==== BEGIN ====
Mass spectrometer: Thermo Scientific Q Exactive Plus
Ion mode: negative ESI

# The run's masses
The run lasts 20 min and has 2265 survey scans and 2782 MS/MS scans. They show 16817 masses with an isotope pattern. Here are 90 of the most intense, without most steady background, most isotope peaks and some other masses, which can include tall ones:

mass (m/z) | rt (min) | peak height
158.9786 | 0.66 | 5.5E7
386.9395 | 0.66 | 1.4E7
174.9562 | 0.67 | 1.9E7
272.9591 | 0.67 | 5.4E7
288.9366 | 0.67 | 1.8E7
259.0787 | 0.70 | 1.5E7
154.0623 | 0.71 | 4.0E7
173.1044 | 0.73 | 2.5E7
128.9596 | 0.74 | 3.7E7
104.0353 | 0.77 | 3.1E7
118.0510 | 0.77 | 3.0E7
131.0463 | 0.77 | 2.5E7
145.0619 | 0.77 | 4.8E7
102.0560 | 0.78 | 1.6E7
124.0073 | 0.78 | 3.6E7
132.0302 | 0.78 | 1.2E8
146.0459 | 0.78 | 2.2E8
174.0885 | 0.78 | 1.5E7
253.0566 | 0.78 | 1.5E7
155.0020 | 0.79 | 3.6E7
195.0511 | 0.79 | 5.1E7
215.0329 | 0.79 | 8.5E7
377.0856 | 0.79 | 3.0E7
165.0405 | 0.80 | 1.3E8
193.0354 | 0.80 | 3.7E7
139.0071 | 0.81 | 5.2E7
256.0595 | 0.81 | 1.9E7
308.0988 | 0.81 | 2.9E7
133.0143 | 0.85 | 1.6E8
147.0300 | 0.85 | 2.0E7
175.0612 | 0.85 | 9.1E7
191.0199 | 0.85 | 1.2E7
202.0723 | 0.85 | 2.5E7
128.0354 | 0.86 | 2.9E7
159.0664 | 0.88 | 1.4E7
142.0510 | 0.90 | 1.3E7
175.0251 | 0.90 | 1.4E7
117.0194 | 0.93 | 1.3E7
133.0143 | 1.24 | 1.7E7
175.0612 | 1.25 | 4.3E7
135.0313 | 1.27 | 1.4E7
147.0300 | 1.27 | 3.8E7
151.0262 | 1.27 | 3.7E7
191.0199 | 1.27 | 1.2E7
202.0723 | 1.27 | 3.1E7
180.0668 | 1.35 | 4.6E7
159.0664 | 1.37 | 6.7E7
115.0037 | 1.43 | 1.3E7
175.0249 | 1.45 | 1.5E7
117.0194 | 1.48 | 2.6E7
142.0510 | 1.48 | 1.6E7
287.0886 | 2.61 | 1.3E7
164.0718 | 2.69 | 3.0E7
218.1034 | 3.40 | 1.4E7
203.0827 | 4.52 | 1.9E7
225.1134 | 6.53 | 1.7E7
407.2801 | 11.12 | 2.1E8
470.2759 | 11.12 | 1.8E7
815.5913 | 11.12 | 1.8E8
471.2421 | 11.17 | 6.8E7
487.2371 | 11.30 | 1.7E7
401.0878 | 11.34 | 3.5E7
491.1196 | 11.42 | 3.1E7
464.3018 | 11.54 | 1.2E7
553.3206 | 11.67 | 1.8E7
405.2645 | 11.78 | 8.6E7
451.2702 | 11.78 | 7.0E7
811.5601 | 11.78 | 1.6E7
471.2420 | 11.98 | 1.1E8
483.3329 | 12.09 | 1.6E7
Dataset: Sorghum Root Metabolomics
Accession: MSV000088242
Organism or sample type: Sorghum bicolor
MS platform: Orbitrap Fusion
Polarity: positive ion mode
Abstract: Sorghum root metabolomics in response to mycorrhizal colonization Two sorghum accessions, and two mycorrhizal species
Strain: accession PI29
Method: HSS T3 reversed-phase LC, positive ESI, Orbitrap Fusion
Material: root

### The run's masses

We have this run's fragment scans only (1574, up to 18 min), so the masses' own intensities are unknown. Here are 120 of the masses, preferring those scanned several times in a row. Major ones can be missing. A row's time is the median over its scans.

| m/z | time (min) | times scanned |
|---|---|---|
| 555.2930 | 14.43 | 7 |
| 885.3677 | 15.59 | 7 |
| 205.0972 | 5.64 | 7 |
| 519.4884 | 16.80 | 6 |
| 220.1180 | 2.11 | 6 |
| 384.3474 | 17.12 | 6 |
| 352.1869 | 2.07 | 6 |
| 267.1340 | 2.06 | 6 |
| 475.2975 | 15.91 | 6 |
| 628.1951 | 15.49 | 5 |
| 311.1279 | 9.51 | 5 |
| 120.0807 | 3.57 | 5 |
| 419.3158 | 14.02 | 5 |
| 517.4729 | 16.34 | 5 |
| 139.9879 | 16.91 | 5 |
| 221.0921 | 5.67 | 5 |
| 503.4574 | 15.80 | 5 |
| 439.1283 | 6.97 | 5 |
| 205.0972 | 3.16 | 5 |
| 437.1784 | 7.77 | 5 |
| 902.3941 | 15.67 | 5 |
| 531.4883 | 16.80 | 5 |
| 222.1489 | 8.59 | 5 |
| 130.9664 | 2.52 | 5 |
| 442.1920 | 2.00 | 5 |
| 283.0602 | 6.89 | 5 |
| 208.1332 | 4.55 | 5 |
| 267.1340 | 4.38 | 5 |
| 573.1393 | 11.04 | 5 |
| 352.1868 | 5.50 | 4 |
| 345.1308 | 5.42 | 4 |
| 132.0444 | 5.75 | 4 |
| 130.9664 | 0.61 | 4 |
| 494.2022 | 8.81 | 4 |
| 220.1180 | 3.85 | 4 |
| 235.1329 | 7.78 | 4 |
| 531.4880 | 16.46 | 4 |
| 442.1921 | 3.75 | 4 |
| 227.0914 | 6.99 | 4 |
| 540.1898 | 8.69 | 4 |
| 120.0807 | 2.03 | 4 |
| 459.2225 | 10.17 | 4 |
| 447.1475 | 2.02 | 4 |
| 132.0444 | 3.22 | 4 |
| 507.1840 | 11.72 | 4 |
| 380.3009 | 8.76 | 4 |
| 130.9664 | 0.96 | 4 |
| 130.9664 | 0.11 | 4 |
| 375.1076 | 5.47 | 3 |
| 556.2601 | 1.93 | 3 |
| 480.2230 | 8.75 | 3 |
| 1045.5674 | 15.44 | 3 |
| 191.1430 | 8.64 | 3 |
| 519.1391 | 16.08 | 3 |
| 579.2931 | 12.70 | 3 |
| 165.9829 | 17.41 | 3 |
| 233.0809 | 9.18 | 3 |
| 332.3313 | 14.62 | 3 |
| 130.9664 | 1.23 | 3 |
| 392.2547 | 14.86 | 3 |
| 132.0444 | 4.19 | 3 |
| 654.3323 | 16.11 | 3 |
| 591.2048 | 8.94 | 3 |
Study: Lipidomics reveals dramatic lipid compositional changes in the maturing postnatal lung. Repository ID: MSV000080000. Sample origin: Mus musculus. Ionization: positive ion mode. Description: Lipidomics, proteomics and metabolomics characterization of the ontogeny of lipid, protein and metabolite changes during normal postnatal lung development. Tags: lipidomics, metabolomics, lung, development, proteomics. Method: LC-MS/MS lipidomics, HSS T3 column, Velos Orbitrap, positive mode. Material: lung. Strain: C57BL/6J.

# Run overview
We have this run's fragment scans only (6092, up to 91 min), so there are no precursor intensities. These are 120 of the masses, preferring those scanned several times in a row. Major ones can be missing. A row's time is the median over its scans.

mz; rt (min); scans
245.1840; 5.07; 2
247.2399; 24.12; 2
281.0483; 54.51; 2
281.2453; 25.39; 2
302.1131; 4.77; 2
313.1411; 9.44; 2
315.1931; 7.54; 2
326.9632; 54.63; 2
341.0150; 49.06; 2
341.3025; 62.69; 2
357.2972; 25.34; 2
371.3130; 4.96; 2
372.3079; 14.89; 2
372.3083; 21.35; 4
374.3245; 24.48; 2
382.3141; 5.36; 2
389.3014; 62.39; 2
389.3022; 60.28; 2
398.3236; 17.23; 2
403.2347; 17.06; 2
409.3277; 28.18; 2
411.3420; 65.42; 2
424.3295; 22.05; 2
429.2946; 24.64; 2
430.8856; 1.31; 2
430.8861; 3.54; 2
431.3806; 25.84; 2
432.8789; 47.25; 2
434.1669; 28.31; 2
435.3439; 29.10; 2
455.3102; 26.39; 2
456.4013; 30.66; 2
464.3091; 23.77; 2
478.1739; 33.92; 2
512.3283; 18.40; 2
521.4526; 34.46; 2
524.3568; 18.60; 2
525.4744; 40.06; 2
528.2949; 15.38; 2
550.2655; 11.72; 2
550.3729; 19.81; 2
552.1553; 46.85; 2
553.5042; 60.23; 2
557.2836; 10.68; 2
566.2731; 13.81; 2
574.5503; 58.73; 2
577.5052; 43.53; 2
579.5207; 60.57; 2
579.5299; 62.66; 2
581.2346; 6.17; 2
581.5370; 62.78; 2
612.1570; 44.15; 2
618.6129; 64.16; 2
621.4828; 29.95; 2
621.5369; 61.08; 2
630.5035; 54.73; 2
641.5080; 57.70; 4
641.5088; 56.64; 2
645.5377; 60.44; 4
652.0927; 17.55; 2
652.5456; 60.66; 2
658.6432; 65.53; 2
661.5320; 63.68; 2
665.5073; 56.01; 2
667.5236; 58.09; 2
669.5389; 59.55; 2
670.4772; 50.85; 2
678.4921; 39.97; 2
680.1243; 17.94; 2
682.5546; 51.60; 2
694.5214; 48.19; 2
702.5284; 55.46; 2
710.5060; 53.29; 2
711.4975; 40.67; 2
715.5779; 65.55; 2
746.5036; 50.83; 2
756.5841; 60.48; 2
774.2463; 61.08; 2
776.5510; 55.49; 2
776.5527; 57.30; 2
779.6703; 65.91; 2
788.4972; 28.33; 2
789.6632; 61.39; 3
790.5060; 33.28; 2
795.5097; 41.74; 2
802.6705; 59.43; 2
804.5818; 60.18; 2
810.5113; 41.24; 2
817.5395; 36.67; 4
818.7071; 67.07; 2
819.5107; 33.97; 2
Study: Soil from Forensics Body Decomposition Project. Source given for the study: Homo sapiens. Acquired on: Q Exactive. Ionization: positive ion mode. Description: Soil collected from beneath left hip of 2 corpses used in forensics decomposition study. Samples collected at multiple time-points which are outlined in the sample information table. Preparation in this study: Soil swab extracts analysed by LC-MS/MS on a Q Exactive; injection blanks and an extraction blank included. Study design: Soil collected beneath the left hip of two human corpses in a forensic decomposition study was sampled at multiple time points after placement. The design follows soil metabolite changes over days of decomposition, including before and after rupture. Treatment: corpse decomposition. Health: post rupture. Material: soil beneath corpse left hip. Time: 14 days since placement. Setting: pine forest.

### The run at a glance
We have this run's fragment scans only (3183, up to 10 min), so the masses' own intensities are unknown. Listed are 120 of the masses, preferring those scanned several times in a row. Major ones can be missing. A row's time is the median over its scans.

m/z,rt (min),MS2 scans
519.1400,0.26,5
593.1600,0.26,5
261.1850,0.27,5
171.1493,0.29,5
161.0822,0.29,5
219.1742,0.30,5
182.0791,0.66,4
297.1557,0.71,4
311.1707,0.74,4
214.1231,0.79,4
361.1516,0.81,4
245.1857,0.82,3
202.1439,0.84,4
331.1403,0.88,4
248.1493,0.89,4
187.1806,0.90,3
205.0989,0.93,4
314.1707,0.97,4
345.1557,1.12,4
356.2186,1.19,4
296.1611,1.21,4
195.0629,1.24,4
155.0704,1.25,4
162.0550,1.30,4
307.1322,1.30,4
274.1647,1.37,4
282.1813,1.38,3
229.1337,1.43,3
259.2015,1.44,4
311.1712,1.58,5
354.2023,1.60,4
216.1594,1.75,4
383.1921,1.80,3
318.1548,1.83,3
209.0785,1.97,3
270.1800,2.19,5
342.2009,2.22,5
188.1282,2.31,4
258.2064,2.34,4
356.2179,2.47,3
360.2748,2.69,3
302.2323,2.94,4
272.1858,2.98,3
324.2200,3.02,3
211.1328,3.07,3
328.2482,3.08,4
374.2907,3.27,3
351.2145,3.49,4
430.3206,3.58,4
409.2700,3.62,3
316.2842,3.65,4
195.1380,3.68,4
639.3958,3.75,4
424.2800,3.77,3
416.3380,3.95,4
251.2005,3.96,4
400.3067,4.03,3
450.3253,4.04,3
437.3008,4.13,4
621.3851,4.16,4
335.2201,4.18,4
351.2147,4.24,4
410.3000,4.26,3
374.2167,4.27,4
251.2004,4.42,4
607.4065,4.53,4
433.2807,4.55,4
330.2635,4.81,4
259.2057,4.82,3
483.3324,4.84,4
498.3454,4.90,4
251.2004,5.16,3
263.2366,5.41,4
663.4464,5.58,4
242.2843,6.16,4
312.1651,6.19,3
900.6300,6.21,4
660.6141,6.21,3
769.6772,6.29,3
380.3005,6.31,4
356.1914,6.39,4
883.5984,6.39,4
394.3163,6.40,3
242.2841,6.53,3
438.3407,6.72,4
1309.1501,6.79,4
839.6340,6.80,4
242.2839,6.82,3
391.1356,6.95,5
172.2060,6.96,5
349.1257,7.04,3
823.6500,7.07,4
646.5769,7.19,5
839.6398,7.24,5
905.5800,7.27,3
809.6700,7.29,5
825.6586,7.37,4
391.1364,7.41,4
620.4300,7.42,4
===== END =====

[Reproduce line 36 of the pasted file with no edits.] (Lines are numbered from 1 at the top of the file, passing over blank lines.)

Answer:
175.0612 | 0.85 | 9.1E7